[ Pic Courtesy Sify]
In my review of Arindhum Ariyaamalum, director Vishnuvardhan's much-better follow-up to Kurumbu, I said "If he follows this trajectory, his next film will be something to look forward to". Fortunately, he has followed the trajectory in Pattiyal, his third film. Shifting gears from the light, commercial setting he seemed comfortable in, he gives us in this film a realistic, uncompromising look at Chennai underworld.
Pattiyal presents a side of Chennai that is rarely seen or even heard about. This is not a world where the employers are addressed as 'boss', the rowdies roam around in Tata Sumos and the biggest rowdy walks around in slo-mo with lesser rowdies behind him. The film presents an underworld that is more a loose network rather than an organized group. There are no permanent masters or servants. Loyalties are ever-shifting and its just money that decides those loyalties. In this fascinating environment, the director focuses on two people who are at the bottom of the food chain.
Kosi(Arya) and Selvam(Bharath) are orphans who have been the best of friends since childhood. They are contract killers for whom the targets are provided by Sami(Cochin Hanifa). Beyond Sami, they know nothing about who ordered those killings. Saroja(Padmapriya), who lives in the same area, pursues Kosi inspite of his complete lack of interest in her. Meanwhile Selvam develops a liking for Sandhya(Pooja), who works at a pharmacy. But their professions ensure that the two of them cannot lead normal lives.
The setting of Pattiyal is bleak - as would be expected of a film whose leads eke out their living by being contract killers. But Vishnuvardhan makes it entertaining too without much damaging the underlying realism. A big reason for this is the way he handles the romances. Arya's curt comebacks to Padmapriya's advances are very funny and make most of their scenes together entertaining. The romance between Bharath and Pooja is abrupt and too quick but makes up for it with its sweetness with Pooja's friend contributing to the laughs.
But its not just the romances that make us smile. The script throughout the film sparkles with several witty one-liners, observations, comments and retorts that find their mark because they are delivered in a very matter-of-fact manner. Many of the dialogs, like the comparison between a refrigerator and a gun and the confusion generated by Hanifa's name, would make even 'Crazy' Mohan proud.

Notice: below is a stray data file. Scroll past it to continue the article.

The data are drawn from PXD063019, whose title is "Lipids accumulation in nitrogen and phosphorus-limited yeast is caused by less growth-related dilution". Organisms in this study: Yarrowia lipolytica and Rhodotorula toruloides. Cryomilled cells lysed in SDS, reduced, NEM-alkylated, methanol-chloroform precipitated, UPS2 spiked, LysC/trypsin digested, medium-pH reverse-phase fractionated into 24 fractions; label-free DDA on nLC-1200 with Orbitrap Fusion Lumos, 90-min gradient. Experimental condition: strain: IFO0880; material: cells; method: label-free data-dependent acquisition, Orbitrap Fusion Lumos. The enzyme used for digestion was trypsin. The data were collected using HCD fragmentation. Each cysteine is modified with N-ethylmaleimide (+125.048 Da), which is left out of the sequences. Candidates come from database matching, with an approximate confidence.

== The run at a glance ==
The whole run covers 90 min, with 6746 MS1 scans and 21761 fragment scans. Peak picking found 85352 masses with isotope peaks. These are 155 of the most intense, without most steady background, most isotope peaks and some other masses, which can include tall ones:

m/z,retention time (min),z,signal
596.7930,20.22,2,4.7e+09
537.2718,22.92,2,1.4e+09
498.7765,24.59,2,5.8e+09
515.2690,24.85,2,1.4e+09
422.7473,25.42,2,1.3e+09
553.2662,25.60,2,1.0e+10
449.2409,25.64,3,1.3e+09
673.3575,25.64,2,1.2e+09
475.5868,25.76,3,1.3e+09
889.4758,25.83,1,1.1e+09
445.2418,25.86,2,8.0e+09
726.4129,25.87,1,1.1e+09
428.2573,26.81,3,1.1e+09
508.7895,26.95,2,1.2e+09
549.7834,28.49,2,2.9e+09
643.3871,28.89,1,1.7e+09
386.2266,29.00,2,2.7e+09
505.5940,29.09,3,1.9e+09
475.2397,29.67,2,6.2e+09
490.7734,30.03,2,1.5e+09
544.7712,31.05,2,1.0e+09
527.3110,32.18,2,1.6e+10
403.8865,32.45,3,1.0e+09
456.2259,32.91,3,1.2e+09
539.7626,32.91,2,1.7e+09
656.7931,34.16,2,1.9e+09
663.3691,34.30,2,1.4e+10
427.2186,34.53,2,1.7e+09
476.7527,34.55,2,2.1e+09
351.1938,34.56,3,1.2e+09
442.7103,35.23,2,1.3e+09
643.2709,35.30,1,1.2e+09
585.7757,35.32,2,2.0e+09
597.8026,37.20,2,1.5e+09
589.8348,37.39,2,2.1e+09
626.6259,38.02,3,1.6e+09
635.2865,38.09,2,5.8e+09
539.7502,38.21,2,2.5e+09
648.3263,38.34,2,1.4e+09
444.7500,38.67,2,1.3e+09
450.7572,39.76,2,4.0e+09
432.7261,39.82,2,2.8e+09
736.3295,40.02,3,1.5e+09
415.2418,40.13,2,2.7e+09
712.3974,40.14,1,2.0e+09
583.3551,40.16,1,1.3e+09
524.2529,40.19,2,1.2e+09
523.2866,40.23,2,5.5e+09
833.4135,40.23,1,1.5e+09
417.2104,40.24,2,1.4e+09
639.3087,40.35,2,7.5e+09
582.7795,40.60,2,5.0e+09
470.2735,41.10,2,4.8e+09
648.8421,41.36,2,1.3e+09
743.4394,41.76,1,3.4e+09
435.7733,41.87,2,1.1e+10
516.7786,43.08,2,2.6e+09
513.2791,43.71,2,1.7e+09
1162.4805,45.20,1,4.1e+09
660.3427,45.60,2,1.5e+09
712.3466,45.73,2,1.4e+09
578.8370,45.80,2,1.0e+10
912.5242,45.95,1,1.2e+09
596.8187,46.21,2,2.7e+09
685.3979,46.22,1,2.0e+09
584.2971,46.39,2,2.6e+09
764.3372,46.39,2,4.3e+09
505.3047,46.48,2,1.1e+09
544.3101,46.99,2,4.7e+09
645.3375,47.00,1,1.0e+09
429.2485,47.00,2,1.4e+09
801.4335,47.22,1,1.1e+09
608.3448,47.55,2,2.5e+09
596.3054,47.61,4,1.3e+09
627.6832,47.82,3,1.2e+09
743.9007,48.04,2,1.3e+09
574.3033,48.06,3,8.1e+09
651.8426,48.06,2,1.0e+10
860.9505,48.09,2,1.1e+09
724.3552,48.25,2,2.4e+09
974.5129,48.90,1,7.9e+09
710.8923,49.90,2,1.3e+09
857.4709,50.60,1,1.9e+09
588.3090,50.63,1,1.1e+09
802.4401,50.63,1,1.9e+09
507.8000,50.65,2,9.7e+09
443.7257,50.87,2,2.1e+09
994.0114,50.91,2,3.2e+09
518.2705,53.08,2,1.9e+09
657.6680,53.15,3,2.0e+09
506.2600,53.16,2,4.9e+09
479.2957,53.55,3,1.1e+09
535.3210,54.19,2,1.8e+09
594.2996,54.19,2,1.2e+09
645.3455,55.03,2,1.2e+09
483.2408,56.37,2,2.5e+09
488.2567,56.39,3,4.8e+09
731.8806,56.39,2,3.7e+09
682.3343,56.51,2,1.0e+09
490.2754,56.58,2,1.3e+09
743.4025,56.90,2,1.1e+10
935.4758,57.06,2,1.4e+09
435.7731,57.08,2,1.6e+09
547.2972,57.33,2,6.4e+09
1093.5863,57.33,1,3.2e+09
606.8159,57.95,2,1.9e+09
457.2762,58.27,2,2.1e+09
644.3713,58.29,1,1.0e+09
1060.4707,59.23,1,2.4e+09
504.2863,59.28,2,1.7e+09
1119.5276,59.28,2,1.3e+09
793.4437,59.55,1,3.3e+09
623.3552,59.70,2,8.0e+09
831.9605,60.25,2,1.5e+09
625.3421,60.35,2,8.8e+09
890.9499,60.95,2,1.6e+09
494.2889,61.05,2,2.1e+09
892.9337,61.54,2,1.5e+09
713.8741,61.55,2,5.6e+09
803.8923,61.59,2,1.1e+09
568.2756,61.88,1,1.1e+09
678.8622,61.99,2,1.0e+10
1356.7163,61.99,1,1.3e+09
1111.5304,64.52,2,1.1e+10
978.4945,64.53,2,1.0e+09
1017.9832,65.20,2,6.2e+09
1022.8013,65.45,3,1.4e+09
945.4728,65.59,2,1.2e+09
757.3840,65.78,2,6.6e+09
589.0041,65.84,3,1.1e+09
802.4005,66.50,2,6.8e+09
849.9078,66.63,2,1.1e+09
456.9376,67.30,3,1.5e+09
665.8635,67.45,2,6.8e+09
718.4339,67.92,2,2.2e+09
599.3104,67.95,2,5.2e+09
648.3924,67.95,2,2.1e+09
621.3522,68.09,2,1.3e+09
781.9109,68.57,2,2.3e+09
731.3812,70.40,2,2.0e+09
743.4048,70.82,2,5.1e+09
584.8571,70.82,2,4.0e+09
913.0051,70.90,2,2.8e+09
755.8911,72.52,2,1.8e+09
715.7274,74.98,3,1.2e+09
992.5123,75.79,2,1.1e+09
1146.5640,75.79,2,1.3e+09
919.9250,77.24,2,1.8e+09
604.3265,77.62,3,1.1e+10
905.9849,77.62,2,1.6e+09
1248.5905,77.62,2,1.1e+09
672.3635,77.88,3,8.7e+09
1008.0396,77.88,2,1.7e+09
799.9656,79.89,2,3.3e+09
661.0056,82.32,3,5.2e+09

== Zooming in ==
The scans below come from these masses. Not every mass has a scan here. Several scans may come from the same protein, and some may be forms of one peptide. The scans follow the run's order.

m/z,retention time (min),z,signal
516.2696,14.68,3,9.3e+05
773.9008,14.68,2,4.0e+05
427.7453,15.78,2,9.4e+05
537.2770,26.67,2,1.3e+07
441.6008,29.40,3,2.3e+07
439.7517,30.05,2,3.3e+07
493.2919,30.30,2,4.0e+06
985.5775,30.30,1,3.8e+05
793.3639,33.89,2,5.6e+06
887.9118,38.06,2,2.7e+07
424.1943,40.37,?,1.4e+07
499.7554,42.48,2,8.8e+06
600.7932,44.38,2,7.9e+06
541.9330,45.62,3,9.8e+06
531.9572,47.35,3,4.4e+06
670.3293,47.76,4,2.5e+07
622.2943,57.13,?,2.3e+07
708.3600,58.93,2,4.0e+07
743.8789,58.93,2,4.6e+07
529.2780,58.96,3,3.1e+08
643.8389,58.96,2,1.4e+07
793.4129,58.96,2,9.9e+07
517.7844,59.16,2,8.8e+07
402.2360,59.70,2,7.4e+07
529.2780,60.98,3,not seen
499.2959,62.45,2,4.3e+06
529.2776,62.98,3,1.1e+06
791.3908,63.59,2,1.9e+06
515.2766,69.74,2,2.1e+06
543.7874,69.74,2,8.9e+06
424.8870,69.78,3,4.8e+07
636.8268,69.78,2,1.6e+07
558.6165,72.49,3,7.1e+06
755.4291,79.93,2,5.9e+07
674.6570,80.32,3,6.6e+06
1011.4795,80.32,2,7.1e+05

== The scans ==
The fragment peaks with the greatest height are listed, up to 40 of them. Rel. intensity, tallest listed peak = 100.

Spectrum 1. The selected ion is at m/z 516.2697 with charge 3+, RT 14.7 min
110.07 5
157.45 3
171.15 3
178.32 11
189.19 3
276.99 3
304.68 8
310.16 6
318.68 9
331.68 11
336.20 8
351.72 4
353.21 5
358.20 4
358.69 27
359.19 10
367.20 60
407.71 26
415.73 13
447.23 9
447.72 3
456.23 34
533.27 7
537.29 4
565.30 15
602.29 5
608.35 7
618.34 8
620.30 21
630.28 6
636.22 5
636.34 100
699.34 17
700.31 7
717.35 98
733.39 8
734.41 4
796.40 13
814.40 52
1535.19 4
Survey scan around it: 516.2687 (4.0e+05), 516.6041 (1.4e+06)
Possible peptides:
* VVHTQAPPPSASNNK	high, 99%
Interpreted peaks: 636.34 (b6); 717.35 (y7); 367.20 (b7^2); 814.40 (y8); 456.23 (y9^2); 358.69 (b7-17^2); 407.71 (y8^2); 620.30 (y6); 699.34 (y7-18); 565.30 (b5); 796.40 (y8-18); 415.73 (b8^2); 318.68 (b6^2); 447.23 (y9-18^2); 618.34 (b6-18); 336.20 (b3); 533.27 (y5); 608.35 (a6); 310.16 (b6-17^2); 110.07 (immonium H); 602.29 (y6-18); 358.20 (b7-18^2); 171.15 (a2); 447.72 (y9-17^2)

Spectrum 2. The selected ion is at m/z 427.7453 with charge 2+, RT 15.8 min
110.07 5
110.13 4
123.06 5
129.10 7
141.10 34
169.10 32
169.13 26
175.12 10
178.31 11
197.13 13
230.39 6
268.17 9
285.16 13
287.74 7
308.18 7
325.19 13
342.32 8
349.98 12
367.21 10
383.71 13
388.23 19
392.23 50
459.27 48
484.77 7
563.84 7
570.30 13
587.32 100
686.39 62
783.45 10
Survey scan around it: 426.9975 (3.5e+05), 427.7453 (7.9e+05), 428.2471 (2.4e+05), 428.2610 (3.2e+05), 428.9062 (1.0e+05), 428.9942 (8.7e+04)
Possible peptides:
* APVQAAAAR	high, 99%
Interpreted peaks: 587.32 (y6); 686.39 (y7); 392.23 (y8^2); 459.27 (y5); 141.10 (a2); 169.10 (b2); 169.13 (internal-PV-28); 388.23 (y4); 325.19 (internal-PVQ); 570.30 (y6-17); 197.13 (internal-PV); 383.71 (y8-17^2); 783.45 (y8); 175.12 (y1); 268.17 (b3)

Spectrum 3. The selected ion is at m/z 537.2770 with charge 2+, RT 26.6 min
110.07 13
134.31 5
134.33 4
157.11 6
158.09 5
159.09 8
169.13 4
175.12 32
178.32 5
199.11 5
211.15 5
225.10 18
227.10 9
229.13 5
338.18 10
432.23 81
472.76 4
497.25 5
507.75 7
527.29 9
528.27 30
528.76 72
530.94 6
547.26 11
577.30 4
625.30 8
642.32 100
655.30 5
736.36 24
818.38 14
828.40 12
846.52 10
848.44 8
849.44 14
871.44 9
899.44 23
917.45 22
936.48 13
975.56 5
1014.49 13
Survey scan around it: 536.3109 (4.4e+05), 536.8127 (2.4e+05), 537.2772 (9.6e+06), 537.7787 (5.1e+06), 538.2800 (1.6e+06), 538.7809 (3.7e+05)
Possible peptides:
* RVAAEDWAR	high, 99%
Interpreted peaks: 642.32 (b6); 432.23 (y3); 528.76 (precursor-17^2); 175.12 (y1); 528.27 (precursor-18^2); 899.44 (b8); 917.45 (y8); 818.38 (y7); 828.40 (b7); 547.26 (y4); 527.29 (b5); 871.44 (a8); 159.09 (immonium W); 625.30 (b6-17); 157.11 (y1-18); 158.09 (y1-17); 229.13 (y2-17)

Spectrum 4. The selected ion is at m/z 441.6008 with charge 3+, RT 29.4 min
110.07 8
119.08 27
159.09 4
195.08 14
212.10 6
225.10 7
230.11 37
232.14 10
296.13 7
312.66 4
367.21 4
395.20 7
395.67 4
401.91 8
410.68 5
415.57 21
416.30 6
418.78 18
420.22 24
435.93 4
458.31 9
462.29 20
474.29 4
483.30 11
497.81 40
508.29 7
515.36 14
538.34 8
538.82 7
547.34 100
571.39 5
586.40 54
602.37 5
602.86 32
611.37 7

The film lags just a little bit in the second half. Though things keep moving, some of the plot developments, especially on Arya's side, get a little clichéd. But luckily it picks up once again, aided by the unpredictability in the plot and suspense about how things are going to turn out. And the movie closes on a wonderful scene that illustrates the vicious circle of life.
Vishnuvardhan has a strong sense of style. His way of picturization and choice of locations, combined with Yuvan Shankar Raja's high-energy background score, lend a certain gloss to the film. The film's characters might be people from a lower class but the film itself is high-class. Some segments in particular, like the sequence where Arya and Bharath acquaint themselves with a newly-acquired handgun and a subsequent chase sequence, are exhilaratingly picturized.
Bharath scoops up the acting honors with a finely-tuned performance. He has a very expressive face and it comes in handy since his role demands that he speak a lot with his eyes and body language. Arya deserves courage for accepting this role at a time when he is talked about as the next pin-up boy in Tamil cinema. He looks unkempt, is perennially drunk and keeps Padmapriya at arm's length. He is good in the role but looks a little rough around the edges sometimes. Padmapriya's character is the opposite of her quiet, homely role in Thavamaai Thavamirundhu but she carries it off very well. Her dress for Namma Kaattula... isn't very complimentary to her figure though. Pooja looks cute as always and impresses when she is required to emote too.
Yuvan delivers a blockbuster soundtrack that, more importantly, gets the respect it deserves. Poga Poga... is the pick of the lot with the casual way it is picturized. Dei Namma... begs us to stand up and join Bharath and Arya as they shake their legs enthusiastically. Kannai Vittu... and Edhedho... are both catchy melodies though the circumstances are different. Stunt sequences match the realism of the rest of the movie and rarely feel like they are choreographed.